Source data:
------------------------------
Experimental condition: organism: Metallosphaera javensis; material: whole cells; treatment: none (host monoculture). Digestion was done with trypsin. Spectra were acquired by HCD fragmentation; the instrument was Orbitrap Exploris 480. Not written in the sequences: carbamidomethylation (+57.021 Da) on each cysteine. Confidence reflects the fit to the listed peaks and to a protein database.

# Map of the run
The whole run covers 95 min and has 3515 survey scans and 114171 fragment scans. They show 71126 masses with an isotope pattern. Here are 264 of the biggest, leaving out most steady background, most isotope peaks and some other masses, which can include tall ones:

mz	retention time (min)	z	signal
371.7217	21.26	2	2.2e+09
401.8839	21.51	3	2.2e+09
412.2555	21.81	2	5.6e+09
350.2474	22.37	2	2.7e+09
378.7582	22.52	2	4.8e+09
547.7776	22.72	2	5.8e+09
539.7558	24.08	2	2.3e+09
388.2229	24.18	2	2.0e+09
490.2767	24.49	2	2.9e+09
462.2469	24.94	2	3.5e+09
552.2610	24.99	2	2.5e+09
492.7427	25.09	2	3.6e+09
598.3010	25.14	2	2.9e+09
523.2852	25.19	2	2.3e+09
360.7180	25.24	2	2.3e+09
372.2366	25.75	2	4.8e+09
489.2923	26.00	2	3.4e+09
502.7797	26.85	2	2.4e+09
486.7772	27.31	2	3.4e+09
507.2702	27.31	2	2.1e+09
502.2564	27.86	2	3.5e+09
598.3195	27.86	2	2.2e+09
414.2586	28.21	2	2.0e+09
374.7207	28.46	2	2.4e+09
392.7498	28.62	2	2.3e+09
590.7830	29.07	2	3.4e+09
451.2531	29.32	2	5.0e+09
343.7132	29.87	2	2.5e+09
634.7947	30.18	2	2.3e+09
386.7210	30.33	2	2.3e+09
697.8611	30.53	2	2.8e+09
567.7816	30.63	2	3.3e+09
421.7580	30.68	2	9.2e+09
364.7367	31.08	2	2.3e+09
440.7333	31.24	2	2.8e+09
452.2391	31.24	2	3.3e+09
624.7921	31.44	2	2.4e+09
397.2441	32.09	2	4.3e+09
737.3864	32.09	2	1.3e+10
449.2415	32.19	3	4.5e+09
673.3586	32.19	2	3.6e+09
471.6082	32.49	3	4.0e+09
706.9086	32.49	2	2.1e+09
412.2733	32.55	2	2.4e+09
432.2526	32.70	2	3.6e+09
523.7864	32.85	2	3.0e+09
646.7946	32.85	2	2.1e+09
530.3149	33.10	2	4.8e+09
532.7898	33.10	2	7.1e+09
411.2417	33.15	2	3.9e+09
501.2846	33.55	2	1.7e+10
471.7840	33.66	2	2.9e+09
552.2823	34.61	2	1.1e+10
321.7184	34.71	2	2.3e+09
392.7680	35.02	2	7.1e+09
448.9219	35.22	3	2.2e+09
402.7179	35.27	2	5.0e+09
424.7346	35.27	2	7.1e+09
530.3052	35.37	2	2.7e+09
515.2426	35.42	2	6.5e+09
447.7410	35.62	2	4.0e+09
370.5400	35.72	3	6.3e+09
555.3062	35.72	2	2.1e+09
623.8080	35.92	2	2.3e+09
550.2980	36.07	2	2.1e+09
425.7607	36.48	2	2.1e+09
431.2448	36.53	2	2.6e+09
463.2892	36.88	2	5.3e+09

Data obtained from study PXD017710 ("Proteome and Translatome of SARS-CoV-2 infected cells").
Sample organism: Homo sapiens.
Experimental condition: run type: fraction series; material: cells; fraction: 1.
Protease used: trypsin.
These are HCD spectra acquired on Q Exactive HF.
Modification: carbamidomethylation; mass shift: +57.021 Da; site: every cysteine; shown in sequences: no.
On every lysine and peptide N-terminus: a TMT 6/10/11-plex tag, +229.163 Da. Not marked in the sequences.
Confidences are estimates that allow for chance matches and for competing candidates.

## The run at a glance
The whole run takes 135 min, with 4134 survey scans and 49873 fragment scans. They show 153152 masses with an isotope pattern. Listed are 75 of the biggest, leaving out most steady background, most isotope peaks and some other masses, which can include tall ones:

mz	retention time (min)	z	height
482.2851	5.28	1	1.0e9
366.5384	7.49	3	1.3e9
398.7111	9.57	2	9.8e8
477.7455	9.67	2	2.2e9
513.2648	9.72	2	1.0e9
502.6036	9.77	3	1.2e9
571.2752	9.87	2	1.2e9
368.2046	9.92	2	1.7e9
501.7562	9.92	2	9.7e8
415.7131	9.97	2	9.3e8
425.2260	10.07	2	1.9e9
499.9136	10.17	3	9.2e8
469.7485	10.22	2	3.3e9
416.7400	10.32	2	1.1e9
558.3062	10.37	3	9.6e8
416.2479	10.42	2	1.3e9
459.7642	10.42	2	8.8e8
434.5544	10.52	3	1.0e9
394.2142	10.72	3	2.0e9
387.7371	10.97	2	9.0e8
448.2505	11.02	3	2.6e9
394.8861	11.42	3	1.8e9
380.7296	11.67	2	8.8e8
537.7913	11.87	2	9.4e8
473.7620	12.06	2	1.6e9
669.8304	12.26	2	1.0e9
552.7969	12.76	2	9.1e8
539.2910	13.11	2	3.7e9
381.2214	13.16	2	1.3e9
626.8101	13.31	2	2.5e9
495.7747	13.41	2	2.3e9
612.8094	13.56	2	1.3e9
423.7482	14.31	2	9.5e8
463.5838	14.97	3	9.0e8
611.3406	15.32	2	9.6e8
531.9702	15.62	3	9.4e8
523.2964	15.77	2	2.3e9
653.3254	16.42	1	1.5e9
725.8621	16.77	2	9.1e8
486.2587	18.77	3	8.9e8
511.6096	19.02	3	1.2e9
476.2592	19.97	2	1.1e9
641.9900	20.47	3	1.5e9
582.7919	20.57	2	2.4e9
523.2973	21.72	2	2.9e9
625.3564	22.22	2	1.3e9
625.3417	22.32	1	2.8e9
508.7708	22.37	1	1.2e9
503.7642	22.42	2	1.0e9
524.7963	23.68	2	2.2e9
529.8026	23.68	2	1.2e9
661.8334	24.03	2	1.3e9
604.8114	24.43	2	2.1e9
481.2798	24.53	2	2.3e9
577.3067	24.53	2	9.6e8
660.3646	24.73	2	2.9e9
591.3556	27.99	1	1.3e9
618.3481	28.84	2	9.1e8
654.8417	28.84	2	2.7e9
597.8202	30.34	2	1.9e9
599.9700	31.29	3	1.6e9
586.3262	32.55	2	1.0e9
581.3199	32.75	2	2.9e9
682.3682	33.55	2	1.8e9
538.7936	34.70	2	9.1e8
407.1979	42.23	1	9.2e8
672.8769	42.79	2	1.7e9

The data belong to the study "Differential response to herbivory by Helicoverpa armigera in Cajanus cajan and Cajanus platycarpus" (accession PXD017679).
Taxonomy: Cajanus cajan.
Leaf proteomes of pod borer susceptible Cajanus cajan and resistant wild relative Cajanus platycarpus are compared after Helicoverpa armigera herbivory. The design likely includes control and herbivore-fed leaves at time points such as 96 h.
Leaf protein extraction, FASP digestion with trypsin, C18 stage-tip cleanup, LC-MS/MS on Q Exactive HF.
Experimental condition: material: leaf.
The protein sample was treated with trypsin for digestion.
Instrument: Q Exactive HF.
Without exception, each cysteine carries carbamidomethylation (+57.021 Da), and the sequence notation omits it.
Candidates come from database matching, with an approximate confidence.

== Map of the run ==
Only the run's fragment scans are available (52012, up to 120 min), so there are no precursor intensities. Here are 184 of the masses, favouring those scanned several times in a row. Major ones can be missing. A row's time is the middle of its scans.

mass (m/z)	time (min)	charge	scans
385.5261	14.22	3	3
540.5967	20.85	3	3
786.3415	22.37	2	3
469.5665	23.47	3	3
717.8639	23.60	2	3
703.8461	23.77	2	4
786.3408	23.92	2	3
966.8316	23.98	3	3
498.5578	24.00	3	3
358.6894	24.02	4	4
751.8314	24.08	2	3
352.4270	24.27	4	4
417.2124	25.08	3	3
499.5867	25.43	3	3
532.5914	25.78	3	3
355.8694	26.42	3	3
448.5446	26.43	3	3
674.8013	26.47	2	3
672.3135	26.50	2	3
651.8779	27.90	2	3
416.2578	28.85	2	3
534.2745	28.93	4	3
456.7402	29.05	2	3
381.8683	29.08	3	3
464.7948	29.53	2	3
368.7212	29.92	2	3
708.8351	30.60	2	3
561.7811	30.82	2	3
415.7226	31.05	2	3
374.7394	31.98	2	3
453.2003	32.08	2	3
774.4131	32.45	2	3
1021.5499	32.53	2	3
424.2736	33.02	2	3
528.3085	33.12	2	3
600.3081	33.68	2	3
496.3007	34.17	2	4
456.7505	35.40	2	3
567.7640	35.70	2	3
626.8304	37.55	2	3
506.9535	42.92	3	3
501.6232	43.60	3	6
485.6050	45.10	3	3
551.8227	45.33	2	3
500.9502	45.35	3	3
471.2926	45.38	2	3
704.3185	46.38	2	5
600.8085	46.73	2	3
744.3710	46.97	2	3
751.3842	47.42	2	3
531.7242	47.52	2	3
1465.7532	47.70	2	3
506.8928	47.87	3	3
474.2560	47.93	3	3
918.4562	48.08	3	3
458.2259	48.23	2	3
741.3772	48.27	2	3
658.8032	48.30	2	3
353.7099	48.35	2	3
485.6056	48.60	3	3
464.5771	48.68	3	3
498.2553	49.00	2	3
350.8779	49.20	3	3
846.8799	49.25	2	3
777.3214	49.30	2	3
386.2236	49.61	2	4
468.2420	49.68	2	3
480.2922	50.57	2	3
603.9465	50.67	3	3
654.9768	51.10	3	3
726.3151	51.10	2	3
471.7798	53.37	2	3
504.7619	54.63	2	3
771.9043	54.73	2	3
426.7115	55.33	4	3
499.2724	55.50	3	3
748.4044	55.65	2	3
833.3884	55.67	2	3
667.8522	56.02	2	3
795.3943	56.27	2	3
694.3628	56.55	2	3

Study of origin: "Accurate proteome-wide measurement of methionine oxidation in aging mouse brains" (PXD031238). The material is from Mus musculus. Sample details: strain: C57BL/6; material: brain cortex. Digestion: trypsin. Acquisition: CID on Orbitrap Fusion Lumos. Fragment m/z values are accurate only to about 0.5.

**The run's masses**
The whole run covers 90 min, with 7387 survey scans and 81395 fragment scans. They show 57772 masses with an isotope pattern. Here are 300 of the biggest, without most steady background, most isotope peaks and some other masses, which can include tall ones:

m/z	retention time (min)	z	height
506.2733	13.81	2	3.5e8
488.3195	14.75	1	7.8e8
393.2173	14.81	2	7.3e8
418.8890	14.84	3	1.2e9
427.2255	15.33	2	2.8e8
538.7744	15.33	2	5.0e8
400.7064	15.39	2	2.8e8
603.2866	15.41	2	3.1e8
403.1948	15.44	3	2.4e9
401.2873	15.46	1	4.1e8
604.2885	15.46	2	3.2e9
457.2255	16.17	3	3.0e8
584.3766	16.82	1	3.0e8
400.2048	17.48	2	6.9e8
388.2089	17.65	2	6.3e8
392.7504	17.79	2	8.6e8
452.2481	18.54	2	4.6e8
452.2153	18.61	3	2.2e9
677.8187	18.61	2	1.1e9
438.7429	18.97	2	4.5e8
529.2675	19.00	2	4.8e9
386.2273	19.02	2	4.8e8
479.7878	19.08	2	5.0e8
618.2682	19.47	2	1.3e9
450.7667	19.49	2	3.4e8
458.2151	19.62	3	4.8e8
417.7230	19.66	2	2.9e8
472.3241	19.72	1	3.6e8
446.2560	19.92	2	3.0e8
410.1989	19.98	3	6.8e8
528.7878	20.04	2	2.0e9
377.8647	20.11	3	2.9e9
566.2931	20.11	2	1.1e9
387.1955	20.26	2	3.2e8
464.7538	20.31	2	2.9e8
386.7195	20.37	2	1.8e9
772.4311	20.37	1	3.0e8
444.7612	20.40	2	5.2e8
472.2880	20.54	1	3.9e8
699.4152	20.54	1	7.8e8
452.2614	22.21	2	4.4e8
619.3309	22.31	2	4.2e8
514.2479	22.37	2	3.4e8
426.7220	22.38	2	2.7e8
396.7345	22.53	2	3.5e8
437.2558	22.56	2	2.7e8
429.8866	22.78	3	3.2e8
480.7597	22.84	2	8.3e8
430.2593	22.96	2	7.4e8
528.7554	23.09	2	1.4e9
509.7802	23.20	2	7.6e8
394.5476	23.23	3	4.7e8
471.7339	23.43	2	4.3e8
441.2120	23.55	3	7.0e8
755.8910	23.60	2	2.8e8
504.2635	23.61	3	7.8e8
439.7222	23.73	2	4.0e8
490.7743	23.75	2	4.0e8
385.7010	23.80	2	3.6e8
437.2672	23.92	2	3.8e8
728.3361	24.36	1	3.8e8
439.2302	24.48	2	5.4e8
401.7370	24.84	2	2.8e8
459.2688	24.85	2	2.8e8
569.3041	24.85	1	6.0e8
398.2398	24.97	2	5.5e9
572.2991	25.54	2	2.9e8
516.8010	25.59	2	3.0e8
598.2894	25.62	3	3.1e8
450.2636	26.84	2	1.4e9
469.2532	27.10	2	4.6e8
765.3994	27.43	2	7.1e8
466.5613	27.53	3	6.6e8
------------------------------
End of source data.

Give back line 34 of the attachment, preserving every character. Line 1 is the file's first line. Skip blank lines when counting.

386.7210	30.33	2	2.3e+09